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Broken skip link – example

WAVE Broken Skip Link

Summary: Real world example on the Broken skip link Error.

You can review what this means technically and the impact inside of our Icon dictionary. Today I am only looking at this from the perspective of a common Broken skip link found on a higher ed website from our Higher Ed in 4k project.

Example Broken skip link

When WAVE flags a Broken skip link you won’t typically see the icon on the page because the skip link is usually hidden until it receives focus. This is the case in this example. If you turn styles off with WAVE you will see the icon.

Skip to content link with styles turned off.

For this error I would always recommend that you test it yourself with a keyboard to better understand what is happening. To do this simple navigate to the page in question and hit the tab key, usually the first tab is the skip to content link. Try and activate the link and see what happens, in this case nothing as the link is broken as identified by WAVE. I ran the WAVE extension after my focus was on the link and now we see the WAVE Icon next to the link.

The HTML before we make any changes:

<a id="skip-nav-link" class="skip-nav-link" href="#content-start" tabindex="1">
   Skip To Main Content

WAVE has flagged this an accessibility error of Broken skip link because their is no element on the page with the id of “content-start”. When you try and follow this link nothing happens, the link is broken. This would be frustrating to a keyboard user as there are 33 links between the skip to main content link and the main content. For every page they will have to tab through these or potentially use another method to jump to the content.

Someone had accessibility in mind and went through the trouble to identify the need of a skip to main content link with so many links in their university website and added a skip to content link and even styled it. They then either didn’t test it or with an update forgot to retest. This can happen easily enough, the good news is that WAVE has automatically brought this to our attention and the fix is easy.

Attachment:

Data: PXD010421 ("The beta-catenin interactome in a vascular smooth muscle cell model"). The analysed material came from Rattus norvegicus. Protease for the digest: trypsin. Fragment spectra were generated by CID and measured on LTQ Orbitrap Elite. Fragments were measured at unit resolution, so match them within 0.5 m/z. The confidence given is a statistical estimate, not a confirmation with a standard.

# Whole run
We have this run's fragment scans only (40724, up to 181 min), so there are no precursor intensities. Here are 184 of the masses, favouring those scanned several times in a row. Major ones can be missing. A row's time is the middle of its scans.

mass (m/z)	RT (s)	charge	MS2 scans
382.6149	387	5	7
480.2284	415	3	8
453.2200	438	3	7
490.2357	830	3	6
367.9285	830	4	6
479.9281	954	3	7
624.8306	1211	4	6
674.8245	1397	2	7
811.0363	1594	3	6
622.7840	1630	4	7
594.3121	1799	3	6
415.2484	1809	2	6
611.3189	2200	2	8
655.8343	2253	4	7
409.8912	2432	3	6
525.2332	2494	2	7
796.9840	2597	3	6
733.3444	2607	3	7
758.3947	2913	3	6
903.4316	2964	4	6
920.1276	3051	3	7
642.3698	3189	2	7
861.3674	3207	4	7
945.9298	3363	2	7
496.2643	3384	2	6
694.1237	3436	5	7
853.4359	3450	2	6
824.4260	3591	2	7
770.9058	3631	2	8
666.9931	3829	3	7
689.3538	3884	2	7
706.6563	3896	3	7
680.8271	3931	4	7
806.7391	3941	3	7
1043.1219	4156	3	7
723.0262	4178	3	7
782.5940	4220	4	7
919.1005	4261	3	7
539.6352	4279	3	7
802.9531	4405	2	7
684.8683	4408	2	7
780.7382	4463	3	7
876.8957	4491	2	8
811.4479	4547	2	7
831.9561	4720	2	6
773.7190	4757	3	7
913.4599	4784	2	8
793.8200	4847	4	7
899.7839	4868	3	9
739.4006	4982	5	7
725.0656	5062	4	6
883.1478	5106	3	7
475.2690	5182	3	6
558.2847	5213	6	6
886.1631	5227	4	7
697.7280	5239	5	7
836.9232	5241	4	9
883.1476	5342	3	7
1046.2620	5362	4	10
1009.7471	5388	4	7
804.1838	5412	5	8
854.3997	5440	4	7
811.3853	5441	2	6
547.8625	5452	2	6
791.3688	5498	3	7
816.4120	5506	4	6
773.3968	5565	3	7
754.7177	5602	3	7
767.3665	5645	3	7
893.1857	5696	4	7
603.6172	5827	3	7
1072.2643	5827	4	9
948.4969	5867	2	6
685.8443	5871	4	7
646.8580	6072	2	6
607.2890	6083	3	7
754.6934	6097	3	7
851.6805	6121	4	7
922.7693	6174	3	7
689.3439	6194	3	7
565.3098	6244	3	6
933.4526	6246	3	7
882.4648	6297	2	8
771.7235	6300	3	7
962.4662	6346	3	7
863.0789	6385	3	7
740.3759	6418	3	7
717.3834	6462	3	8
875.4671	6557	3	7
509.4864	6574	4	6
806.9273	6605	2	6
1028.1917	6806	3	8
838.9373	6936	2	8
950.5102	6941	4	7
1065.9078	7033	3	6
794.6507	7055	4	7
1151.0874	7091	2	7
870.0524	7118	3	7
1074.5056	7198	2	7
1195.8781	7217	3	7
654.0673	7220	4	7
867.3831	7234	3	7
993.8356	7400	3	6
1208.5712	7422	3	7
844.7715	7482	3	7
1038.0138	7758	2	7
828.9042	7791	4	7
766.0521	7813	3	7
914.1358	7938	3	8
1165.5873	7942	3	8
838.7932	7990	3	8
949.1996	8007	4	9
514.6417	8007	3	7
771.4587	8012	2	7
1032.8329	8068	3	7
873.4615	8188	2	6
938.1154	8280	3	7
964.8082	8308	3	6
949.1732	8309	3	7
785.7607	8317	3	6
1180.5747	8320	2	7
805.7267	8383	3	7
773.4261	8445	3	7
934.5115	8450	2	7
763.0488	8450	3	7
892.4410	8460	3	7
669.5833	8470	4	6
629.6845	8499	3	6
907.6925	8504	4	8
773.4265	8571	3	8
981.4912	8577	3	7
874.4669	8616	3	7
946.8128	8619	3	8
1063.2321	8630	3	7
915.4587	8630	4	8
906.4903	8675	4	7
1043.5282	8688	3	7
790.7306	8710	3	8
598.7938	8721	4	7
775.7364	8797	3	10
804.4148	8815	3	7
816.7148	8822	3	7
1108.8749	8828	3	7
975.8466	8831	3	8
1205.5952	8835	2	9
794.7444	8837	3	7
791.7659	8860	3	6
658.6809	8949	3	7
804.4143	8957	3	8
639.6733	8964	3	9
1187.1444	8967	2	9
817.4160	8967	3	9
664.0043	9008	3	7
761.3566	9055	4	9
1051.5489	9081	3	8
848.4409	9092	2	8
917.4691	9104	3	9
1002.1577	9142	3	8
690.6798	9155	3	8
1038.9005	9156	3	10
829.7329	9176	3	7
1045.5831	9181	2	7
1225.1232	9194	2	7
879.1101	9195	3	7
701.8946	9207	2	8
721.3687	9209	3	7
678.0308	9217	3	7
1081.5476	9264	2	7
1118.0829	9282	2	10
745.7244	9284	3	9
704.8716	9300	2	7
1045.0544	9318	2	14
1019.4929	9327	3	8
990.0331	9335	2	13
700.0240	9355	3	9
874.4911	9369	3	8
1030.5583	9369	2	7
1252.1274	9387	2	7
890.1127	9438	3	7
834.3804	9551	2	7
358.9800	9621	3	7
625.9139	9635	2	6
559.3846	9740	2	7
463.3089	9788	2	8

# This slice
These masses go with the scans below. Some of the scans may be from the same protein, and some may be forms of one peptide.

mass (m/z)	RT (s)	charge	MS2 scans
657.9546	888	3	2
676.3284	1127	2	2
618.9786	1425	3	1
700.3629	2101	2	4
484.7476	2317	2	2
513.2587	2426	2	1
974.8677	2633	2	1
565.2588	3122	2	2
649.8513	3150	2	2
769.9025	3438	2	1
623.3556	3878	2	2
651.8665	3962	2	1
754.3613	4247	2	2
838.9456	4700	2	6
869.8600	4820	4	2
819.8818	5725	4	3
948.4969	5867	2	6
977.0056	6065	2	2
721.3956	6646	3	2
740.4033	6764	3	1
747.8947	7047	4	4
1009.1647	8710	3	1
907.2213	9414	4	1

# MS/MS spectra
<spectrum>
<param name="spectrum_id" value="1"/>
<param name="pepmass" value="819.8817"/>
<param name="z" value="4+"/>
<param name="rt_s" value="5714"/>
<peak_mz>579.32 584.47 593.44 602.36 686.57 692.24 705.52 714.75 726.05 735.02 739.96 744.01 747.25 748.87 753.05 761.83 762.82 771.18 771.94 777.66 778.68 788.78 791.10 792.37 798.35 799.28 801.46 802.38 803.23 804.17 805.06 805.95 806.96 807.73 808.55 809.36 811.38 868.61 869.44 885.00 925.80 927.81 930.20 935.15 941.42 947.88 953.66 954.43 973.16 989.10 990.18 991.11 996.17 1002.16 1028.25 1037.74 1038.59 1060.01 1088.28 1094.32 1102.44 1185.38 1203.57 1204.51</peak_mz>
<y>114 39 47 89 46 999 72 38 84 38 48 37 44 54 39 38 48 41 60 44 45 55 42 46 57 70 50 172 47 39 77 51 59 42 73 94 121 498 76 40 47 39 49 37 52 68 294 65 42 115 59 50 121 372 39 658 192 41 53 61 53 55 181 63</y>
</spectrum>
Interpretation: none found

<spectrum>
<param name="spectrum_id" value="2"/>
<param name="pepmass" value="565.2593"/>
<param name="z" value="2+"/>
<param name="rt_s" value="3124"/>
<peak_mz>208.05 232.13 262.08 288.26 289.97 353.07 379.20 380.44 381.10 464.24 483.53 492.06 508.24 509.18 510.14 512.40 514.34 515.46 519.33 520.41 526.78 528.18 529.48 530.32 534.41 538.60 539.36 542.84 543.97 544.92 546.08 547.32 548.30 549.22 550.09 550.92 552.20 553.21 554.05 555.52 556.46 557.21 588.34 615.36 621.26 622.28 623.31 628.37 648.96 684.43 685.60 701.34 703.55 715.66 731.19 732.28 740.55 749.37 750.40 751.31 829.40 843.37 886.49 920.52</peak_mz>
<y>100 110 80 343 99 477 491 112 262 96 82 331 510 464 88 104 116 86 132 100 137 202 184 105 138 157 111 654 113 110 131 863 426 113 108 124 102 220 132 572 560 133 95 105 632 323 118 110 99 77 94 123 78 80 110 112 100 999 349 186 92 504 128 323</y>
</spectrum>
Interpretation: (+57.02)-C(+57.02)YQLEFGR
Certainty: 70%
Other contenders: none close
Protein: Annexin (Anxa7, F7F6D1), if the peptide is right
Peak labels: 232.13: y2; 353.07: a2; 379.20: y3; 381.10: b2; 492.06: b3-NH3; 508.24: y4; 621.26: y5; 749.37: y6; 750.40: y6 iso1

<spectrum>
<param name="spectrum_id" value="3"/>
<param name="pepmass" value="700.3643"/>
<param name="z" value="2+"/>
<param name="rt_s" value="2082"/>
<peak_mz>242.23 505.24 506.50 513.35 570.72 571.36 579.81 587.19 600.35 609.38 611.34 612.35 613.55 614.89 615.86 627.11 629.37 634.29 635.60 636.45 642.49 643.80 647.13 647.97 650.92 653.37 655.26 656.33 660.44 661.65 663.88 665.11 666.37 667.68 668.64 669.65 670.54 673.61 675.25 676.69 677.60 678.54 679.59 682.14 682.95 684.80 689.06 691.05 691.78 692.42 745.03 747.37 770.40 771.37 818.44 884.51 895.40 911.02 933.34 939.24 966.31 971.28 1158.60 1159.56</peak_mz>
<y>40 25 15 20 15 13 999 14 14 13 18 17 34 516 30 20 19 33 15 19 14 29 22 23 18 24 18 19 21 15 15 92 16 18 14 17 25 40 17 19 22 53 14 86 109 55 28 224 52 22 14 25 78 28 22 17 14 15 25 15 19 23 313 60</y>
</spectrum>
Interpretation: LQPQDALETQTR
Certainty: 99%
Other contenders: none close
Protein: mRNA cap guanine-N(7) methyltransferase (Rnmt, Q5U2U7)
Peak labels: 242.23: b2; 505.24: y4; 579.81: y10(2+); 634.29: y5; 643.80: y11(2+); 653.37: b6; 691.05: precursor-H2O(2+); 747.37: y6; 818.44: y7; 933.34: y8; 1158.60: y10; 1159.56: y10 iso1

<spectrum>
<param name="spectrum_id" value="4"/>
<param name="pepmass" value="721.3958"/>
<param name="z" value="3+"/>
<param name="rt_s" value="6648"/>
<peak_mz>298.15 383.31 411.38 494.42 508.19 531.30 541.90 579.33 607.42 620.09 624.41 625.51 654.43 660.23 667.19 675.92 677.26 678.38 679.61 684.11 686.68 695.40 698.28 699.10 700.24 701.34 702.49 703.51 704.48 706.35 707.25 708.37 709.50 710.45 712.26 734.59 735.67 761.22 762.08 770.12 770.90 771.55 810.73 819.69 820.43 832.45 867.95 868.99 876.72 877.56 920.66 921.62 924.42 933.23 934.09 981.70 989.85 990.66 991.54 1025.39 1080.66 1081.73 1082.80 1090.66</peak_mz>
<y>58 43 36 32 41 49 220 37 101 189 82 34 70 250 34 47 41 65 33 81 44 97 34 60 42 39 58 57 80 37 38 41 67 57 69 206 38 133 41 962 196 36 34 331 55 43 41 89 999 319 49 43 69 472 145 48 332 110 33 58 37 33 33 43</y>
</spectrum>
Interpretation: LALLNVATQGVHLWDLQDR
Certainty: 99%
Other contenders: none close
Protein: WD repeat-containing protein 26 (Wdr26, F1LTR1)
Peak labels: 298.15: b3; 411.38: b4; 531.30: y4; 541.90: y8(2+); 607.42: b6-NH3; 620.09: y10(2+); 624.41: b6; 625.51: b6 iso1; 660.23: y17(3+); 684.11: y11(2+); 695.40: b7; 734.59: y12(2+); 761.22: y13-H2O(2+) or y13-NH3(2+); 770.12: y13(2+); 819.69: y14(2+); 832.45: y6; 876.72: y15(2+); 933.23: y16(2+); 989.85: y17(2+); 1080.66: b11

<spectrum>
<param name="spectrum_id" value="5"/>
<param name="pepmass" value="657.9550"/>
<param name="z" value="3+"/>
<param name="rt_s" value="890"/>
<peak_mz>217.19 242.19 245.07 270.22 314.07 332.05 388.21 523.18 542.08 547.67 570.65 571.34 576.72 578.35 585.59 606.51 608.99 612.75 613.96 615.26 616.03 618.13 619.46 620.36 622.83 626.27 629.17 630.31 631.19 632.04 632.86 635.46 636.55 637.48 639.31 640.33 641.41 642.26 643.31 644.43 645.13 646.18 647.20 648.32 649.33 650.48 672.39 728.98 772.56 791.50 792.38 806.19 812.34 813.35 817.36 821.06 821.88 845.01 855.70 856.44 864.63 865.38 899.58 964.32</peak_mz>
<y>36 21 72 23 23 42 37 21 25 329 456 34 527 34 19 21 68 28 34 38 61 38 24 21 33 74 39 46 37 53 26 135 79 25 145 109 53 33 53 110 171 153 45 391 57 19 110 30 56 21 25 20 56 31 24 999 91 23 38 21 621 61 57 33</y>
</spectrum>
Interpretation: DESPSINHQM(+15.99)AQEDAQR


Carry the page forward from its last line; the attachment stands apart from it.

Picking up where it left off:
We simply need to change the href on the skip link to go to an id of an element that wraps the content or add an id that matches the skip link. In this case I just added the id of “content-start” to the div wrapping the content.


<div id="content-start">

With this change this is no longer flagged by WAVE or Pope Tech as an error and the skip to content link now works.

This is pretty impactful error that we can easily fix. It is a reminder to test with a keyboard and the value of having an automated test. If you want some good examples on adding a skip to content link to your website checkout the WebAIM article, “Skip Navigation” Links.

Tabindex Alert – example

This is also a Tabindex alert example as well. You will notice that the skip to content link had tabindex=”1″ in its code and WAVE added the orange Tabindex icon. This is because a defined positive tabindex changes the default tab order of the page. On most websites there is no need and this can oftentimes cause accessibility issues.

This is the case on this university page, it already was the first link in the tab order and no other defined tabindexes were defined. There is no need for it so I simply removed the tabindex.

You can review the documentation on what this means inside of our icon dictionary. The WebAIM tabindex article goes more in depth on accessibility concerns with a defined tabindex.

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